Would you pay $1,000 for the autobiography of a Chicago hotel clerk? Would you pay that if what was for sale was just the first volume of a four (maybe five) volume book? Of course, each volume was published in severely limited editions, but still….
I’ll tell you the truth, kumquat dumpling: if I had a good copy for sale, I might well ask that. And that despite the fact that when I read it, I didn’t think much of it.
His story starts in a typical way: Irish kid is sent off to school, doesn’t like it, and runs away. At the age of 14, he winds up in New York City, where one more Irish kid would not be so unusual. He worked at a bunch of nothing jobs—shining shoes, building the Brooklyn Bridge—before he got old enough to move west. He wound up in Chicago, where one more Irish teenager wasn’t that much of a novelty either, and worked as a hotel clerk. At the hotel, he met a lot of cattlemen in town on business, and was inspired to head west again, where he worked as a cowboy. Eventually he got bored with Texas, and studied law at the University of Kansas.
He was admitted to the bar, and got tired of THAT, so at the age of 27, he went back across the pond and made himself a legend in his own mind…time. He was an important editor, championing the more liberal side of the literary world (George Bernard Shaw was one of his regular contributors), and among other things, is said to have tried to interview Robert Browning by asking, “Did you learn everything you know about sex from Elizabeth Barrett?” (Browning turned away and did not reply.)
When World War I started he went back to the United States, but his liberal stance became less popular when we entered the war. He got tired of defending his magazine (at one point banned by the post office) and looked around for new things to do. So he went off to Europe, where he found publishers who would print the erotic adventure novel he called his memoirs. One reviewer accused him of resorting to the truth only when he couldn’t make up something more interesting. He died not long after the so-called autobiography saw print, and whether or not he actually wrote the fifth volume, published thirty years later, is a controversy that would have amused him very much.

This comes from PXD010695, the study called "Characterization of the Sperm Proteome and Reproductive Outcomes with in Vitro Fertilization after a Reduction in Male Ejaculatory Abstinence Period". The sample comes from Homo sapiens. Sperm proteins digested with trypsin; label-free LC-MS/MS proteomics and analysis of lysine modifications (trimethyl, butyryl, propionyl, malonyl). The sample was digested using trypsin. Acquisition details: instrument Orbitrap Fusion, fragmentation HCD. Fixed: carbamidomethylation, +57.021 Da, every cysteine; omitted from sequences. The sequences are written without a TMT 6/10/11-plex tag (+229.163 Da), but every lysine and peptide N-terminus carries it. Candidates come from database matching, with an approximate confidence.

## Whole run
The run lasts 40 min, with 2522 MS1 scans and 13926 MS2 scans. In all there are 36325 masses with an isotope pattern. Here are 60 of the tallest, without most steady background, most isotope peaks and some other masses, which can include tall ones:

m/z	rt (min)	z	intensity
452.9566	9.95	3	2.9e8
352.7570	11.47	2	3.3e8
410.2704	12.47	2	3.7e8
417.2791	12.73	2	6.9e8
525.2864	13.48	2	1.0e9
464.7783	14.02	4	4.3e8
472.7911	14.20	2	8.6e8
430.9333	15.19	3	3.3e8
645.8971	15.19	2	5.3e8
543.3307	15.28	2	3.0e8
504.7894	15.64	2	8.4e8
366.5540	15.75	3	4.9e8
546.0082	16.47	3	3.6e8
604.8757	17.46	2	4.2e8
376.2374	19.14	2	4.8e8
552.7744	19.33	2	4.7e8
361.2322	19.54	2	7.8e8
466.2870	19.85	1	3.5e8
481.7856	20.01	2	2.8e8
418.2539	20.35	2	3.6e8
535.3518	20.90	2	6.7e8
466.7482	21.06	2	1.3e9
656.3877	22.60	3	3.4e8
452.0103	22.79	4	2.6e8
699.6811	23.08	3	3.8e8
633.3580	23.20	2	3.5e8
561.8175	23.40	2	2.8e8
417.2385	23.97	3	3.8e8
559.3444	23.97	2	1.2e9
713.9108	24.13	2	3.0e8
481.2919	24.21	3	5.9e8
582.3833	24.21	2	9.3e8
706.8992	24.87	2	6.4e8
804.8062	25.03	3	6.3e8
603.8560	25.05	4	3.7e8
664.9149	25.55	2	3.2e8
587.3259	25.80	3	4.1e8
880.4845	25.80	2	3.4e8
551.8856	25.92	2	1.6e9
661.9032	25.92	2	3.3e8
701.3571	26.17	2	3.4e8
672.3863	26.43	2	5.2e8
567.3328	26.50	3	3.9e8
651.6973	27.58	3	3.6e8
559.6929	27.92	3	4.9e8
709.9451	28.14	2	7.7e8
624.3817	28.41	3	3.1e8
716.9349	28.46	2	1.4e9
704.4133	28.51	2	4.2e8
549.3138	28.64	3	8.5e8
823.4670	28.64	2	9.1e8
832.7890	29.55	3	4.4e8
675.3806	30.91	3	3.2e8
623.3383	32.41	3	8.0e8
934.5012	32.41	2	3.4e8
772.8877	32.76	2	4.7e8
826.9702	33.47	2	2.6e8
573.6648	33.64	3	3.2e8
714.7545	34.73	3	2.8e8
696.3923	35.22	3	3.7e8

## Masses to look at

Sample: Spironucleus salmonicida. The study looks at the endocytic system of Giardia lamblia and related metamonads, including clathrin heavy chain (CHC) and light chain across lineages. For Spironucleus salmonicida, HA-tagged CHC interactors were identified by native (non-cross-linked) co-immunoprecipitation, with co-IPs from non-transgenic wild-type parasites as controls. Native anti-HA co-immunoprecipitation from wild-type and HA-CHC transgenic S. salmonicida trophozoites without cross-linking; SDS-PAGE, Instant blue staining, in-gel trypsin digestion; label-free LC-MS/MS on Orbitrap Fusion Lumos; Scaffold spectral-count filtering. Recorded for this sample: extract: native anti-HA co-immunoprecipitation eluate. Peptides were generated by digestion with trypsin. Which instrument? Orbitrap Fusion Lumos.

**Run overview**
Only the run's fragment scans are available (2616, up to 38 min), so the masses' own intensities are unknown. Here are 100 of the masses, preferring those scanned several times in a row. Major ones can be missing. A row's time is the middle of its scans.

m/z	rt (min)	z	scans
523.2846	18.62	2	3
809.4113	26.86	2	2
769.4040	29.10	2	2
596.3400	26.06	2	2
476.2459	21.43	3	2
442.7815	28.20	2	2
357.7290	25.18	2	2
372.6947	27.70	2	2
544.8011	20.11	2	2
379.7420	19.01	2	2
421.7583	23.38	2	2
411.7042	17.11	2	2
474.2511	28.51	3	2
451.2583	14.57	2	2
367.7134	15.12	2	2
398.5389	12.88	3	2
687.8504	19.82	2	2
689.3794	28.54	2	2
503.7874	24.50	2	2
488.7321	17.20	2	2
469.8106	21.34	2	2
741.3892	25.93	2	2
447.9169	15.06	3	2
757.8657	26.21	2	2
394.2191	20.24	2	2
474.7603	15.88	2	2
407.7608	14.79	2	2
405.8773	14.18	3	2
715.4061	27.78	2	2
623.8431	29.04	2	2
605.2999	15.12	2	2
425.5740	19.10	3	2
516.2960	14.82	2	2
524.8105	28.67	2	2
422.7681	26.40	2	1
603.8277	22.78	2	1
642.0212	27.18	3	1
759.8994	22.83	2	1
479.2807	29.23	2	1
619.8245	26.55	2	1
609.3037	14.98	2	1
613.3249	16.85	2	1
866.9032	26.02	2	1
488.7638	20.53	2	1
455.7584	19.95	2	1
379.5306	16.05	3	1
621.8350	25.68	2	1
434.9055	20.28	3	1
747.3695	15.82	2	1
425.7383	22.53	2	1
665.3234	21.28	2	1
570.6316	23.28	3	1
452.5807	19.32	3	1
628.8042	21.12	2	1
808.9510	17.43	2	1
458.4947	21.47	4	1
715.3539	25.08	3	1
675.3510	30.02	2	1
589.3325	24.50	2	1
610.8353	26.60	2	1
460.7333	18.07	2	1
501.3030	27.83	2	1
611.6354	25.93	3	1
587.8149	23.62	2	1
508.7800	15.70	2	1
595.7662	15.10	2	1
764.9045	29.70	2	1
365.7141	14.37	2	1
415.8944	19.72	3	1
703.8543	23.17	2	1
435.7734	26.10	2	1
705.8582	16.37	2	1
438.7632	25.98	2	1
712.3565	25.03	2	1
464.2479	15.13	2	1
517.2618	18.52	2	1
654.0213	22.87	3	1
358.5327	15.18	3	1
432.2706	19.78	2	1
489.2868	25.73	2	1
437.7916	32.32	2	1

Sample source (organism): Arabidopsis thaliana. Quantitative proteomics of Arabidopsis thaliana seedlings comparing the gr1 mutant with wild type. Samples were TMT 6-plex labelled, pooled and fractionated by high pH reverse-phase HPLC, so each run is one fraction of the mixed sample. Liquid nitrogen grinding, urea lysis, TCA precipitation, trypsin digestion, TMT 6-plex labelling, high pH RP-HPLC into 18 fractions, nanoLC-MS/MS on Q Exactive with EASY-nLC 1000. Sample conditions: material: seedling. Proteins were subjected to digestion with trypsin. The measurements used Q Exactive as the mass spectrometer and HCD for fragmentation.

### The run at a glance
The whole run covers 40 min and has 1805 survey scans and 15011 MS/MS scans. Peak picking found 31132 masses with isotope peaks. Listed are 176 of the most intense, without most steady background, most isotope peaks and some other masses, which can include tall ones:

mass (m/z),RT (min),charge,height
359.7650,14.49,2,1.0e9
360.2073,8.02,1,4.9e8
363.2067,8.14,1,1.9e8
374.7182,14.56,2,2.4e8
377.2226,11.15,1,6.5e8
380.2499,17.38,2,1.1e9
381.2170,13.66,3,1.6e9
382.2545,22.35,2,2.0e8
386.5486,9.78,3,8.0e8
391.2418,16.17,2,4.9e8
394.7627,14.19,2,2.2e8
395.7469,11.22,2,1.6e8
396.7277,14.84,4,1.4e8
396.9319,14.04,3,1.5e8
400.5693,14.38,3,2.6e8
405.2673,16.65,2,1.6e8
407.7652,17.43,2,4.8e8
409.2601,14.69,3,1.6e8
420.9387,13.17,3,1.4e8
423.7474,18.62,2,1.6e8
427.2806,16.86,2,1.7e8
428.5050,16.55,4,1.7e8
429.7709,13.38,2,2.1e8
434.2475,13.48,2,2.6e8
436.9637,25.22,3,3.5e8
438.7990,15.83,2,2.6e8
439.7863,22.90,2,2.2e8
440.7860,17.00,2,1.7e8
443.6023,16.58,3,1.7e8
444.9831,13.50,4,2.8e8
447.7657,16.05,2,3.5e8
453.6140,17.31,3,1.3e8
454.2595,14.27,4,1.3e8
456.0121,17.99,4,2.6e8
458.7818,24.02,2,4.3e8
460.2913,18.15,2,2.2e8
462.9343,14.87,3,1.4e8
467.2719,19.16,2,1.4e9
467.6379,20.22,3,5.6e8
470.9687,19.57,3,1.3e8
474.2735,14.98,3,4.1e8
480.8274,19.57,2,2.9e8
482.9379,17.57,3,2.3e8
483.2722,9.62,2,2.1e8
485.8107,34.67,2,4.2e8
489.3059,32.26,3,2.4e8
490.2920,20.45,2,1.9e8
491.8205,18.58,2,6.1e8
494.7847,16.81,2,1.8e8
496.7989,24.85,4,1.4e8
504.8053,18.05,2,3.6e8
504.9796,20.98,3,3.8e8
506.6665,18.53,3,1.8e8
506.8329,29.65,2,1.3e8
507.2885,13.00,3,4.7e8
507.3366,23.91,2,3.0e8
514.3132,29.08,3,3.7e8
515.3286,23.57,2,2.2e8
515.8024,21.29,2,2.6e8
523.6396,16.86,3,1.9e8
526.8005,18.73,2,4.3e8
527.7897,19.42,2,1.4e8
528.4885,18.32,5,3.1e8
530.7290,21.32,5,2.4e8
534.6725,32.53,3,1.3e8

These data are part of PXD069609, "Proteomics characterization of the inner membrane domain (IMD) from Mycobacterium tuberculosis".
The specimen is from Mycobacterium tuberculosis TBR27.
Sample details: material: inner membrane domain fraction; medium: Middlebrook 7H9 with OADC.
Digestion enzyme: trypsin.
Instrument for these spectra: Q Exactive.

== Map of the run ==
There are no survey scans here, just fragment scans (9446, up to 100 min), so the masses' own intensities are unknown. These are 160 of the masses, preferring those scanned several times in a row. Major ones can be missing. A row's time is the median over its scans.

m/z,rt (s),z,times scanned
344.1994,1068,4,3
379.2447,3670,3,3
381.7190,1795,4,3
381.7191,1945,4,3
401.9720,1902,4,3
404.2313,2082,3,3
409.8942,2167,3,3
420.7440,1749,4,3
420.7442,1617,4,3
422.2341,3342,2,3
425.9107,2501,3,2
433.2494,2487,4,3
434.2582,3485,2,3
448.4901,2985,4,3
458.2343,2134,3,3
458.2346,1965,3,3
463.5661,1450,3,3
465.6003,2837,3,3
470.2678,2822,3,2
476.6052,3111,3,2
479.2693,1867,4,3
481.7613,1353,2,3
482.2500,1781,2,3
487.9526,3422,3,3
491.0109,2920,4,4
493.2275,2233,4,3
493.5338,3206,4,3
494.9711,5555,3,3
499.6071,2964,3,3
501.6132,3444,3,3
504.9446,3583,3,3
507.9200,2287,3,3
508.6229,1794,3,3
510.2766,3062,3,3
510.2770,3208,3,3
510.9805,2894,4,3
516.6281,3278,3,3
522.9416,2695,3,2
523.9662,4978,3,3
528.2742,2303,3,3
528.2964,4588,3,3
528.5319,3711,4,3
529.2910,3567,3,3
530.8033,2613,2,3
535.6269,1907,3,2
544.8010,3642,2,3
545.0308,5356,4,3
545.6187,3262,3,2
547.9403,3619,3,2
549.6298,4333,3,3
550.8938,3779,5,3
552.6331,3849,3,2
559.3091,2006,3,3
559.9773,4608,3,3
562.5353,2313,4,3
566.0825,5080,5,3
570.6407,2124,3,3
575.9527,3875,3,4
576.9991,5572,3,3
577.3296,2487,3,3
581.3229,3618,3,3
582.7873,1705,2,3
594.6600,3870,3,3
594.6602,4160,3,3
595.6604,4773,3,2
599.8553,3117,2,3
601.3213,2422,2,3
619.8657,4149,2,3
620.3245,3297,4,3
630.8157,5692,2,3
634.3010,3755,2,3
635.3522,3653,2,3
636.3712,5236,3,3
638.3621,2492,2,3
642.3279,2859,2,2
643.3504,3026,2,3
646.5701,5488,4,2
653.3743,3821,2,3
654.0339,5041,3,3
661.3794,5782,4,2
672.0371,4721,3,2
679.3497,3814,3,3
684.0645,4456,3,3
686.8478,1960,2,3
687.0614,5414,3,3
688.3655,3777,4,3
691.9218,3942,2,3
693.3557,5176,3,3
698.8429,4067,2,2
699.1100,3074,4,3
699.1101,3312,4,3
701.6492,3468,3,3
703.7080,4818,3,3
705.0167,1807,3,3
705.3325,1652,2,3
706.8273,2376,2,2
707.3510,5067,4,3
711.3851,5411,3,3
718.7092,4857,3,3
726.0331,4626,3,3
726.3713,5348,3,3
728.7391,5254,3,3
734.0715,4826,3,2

This was the larger than life literary genius (his letterhead proclaimed that he and Shakespeare enjoyed a friendly rivalry for supremacy) Frank Harris, whose My Life and Loves became an underground classic, telling about his magazines (about a fourth of the text) and his escapades with women (all the rest.) The early parts of this novel were made into a movie, Cowboy, starring no less than Jack Lemmon as the Irish kid trying to make good. The individual parts were printed in small numbers, as purchasers were almost certain to see the book confiscated by Customs if they tried to take it home, and by the 1960s, only Grove Press, a publisher which liked to push the envelope, cared to publicly offer a one-volume edition for sale.
Some of the truth of his story can be found in literary memoirs which discuss matters at the turn of the last century. Frank Harris is remembered as a Presence (you always knew if he was in the crowd) and a genuine champion of unpopular causes: antiwar in a time of war, disdaining the fine dining habits of the rich in an era of opulence. (He sneers at one unnamed man in his memoirs who, he said, could think of nothing but the next meal. This in a thousand page book about his quest for the next bedroom.) His defense of Oscar Wilde was public, unashamed, and occasionally a nuisance. (Wilde once told him, “You are defending me at the risk of MY life.”) You can find any one of a dozen publicity photographs of him online: a big man with a big mustache, absolutely the embodiment of the melodrama villain.
And, come July, you will probably find one of those fat paperback Grove Press reprints of My Life and Loves in the Books and Authors section. I am sure you will buy it mainly to read about being a Chicago hotel clerk in the 1870s, but go ahead and browse through the rest of it. See if YOU think of Jack Lemmon.